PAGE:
Can You Name These 5 Famous Things From Genoa?
Written by Jaillan Yehia
Genoa, Genova, Genes – whatever you call the city you may not realise it gave the world these 5 super-famous things. How many have you heard of?…
1. Renzo Piano
World -renowned architect Renzo Piano may be best known for his work on Paris’ Pompidou Centre and now on London’s Shard building, but the Genoese designer’s work on his hometown between 1985-1992 completely renovated the city’s run-down docks area making it the focal point of a new modern Genoa. He has also redesigned some of Genoa’s subway stations using his signature glazed panels.
Cotton warehouses and no-go areas were transformed into an entertainment complex of museums, shopping centres and unique structures including what was at the time Europe’s – but is now simply Italy’s – largest aquarium. The Bigo hoists you up to get a bird’s eye view of the port and out to sea, while the pièce de résistance is the Biosphere, unveiled at the G8 Summit in 2001 – using his trademark daring glass work Piano produced a floating glass ball housing a tropical garden and the world’s largest fern collection, which sits on the water. As well as offices in New York and London, Piano’s ‘Buildings Workshop’ has its base on Genoa’s Via Rubens.
Another edible legacy of Genoa which mas made it’s way around the world is focaccia. Much copied but never bettered the focaccia is at its absolute best in the town’s bakeries which sell variations of the buttery, melt-in-the-mouth and authentic focaccia by the slice at every turn. Whether it’s simply seasoned with salt and olive oil, topped with cheese or used as a base for a more complex snack with added vegetables, Ligurian focaccia has to be tasted to be believed.
Most people think jeans originated in France – the word itself is French and most have heard the story about denim being traced back to ‘de Nîmes’ where the fabric was manufactured. However the truth is that the Genoese invented the modern-day garment we call jeans.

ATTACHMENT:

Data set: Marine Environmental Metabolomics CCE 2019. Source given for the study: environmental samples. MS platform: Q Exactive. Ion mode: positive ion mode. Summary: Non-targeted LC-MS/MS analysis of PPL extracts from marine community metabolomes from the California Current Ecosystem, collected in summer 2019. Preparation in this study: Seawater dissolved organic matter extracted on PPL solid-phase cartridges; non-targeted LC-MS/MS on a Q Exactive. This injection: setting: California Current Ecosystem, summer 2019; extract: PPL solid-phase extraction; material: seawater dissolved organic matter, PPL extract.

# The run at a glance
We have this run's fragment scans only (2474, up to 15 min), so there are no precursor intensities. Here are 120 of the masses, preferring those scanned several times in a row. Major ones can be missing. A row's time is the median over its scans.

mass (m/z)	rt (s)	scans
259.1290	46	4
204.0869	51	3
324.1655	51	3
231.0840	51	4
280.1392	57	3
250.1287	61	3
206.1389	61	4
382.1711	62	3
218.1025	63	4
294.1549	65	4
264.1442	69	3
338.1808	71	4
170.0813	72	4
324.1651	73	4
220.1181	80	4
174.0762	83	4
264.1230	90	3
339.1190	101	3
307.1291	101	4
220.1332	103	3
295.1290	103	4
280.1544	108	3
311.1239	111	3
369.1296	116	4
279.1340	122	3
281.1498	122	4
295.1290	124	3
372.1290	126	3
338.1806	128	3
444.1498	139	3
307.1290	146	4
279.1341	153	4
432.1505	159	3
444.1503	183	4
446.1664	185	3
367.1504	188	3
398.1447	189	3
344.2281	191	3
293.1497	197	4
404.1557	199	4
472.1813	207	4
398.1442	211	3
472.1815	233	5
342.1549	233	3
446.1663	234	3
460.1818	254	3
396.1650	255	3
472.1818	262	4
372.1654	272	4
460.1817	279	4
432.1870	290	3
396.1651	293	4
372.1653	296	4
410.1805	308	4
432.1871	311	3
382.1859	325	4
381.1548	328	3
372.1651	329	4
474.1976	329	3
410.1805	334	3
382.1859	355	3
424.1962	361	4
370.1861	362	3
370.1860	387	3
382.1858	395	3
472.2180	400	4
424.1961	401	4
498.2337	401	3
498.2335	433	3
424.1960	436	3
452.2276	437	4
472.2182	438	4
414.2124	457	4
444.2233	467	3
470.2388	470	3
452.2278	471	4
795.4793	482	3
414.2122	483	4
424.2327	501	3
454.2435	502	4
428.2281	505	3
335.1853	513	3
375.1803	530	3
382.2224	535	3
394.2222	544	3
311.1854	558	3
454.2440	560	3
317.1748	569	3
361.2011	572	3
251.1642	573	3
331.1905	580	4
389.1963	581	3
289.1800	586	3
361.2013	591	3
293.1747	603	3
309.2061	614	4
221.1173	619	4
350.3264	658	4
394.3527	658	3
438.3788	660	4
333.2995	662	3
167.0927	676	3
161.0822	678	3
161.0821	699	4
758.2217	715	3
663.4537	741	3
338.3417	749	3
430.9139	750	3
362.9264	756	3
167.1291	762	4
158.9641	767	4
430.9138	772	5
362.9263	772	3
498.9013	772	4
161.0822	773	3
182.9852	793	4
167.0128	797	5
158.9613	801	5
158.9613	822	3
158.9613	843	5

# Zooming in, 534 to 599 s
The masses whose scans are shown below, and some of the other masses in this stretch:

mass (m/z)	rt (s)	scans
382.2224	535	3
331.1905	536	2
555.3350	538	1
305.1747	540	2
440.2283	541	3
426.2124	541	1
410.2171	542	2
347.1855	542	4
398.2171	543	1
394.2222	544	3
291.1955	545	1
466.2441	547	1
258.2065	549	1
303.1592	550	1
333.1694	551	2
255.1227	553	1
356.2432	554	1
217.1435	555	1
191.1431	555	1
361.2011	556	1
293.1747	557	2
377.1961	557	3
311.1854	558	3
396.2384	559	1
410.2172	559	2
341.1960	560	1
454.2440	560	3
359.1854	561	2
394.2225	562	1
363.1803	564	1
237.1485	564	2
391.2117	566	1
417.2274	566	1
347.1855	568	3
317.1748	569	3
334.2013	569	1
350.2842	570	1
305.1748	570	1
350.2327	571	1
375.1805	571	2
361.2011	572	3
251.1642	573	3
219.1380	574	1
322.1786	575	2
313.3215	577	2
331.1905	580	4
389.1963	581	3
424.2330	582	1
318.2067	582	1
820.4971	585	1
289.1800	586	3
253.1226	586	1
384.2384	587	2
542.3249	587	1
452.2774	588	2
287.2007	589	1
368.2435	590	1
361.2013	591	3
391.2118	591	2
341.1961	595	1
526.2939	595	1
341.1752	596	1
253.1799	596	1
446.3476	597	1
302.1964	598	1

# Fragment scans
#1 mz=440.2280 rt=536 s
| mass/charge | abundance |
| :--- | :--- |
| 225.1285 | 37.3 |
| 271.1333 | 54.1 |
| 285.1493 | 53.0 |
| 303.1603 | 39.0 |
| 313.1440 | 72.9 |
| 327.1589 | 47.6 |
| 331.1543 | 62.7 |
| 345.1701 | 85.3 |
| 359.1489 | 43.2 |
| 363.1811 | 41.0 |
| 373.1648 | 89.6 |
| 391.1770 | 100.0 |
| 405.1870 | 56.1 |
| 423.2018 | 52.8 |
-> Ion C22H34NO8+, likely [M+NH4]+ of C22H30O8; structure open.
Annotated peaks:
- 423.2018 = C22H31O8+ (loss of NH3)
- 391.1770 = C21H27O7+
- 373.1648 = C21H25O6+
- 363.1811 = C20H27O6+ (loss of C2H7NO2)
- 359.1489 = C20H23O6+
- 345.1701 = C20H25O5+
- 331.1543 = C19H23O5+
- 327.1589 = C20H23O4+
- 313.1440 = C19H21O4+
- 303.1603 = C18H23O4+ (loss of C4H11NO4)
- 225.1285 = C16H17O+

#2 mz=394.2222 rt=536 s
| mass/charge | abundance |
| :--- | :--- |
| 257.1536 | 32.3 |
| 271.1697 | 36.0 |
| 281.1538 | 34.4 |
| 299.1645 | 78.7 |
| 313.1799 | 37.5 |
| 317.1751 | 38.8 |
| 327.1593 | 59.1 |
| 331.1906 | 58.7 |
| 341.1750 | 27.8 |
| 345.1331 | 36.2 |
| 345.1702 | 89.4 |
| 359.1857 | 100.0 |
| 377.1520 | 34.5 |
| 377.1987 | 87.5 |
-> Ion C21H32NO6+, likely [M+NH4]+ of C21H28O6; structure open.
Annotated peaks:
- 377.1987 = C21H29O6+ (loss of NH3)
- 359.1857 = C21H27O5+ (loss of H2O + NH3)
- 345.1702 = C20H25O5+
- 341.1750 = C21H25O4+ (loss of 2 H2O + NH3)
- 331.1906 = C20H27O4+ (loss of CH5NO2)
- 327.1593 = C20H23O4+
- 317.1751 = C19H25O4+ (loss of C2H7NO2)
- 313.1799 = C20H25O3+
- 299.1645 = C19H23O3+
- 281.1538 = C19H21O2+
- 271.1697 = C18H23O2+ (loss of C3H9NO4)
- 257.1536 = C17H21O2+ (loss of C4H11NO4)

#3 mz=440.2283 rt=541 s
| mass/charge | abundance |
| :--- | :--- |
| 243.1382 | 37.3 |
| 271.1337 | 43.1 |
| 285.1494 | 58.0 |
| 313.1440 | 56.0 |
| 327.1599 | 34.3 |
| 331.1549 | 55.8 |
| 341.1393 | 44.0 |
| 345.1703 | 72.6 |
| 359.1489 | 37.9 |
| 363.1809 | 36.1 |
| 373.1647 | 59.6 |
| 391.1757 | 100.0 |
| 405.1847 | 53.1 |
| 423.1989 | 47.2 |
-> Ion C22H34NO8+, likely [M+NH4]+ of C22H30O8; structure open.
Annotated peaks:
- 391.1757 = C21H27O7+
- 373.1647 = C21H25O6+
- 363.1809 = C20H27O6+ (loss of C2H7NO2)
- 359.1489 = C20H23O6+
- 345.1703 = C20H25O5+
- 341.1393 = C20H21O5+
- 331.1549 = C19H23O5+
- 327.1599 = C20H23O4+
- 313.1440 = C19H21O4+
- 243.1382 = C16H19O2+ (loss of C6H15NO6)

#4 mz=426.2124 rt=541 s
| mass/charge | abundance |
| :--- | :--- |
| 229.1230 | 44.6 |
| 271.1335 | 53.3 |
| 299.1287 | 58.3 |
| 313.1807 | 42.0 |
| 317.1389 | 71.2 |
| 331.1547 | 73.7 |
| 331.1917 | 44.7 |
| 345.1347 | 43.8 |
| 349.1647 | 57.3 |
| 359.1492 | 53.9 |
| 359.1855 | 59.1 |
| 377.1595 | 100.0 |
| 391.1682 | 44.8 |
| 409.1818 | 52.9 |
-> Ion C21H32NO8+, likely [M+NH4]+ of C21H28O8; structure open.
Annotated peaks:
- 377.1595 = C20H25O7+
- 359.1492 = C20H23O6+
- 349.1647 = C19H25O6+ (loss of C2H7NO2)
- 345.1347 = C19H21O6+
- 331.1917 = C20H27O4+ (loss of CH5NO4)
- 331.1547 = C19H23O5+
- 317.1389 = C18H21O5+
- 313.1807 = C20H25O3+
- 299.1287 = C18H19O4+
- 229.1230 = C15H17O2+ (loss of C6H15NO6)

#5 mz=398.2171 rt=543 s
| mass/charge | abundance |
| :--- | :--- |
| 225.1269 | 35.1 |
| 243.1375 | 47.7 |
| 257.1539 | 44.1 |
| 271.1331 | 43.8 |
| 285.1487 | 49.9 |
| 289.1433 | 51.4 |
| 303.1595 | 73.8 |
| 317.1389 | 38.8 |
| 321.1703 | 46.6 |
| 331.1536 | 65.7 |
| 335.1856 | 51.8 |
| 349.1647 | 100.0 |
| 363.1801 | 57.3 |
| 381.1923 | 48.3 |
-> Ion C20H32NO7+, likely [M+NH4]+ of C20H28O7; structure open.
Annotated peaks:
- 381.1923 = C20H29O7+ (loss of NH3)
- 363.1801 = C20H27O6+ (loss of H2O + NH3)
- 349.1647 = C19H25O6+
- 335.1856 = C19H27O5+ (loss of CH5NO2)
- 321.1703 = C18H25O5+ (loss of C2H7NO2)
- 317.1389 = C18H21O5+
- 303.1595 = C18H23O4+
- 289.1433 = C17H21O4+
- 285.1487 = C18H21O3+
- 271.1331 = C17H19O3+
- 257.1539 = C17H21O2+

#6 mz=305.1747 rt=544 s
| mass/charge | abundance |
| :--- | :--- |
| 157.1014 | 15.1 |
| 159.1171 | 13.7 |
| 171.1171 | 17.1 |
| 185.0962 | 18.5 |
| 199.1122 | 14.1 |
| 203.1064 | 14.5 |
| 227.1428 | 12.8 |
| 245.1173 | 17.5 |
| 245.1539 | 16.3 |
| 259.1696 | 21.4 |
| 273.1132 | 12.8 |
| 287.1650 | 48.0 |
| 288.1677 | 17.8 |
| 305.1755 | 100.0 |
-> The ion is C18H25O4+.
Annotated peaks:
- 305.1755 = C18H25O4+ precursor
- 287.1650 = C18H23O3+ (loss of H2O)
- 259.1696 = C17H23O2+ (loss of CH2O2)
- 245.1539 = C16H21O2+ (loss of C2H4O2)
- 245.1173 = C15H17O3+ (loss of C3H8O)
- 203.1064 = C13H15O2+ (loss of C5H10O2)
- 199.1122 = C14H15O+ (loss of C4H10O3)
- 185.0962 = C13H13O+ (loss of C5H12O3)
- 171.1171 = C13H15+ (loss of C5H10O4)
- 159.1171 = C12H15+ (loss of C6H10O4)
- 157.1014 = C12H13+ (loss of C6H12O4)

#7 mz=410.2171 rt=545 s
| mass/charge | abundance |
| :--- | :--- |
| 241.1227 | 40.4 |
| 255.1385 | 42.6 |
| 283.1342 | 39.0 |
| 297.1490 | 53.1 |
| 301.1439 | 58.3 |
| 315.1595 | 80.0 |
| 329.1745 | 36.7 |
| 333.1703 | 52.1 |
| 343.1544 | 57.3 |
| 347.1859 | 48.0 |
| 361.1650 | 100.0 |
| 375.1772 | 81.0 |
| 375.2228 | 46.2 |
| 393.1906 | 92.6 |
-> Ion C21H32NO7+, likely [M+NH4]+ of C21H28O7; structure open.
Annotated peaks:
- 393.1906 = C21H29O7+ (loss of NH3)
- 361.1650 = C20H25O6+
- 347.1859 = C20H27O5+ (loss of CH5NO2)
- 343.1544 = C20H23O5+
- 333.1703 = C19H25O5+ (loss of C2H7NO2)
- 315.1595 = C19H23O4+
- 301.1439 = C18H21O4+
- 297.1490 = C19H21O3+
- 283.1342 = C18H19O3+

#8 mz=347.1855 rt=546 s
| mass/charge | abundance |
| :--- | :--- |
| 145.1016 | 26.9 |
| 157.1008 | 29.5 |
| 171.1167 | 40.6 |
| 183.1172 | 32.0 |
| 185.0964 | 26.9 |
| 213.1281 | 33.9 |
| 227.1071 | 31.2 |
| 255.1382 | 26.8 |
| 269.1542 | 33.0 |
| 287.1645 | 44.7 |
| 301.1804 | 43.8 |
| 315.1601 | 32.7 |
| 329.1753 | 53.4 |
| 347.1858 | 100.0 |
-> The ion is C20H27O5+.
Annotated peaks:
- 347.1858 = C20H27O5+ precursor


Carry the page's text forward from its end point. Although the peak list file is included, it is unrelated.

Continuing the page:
It was Genoa’s heyday and the Genoese Navy needed a new variation on corduroy to create a hard-wearing, multi-purpose uniform for their sailors. They designed trousers which could be worn wet or dry, be easily rolled up at the ankles when mopping the decks and were so durable they would survive being dragged along behind the ship in a net as means of mass laundering while at sea. This garment was transported around the world, and the French adapted it first – the fabric made in Nîmes and the product called Bleu de Gênes – after the French name for Genoa and the colour of the fabric – giving us the worldwide phenomena that is blue jeans.
Ligurian cuisine has given many wonerful things to the world but arguably none more famous than Pesto. Genoa’s most well-known culinary export is a sauce that originates with returning sailors who would come home yearning for fresh food and herbs rather than the seafood or dried herbs they’d been restricted to on their voyages. Ligurian basil has a very specific and refined taste and forms a big part of the city’s cuisine to this day. The word Pesto itself comes from ‘pestâ’ – to pound, to crush, and th sauce is often made in a marble pestle and mortar, with the ingredients’ ground, before being used as a sauce for the city’s signature trofie pasta.
5. Christopher Colombus
He may have sailed for Spain, and his life story may have more twists and turns than the most complex soap opera plot, but Colombus remains Genoa’s most famous son. The seafaring shady character is honoured with a small museum at his birthplace on Piazza Dante on the edges of the Centro Storico and Genoa’s Cristoforo Colombo Airport stands as a lasting testiment to the esteem which the complex figure of Colombus is held in his hometown.
Want to know more about the Ligurian capital? Read this feature on spending a weekend in Genoa.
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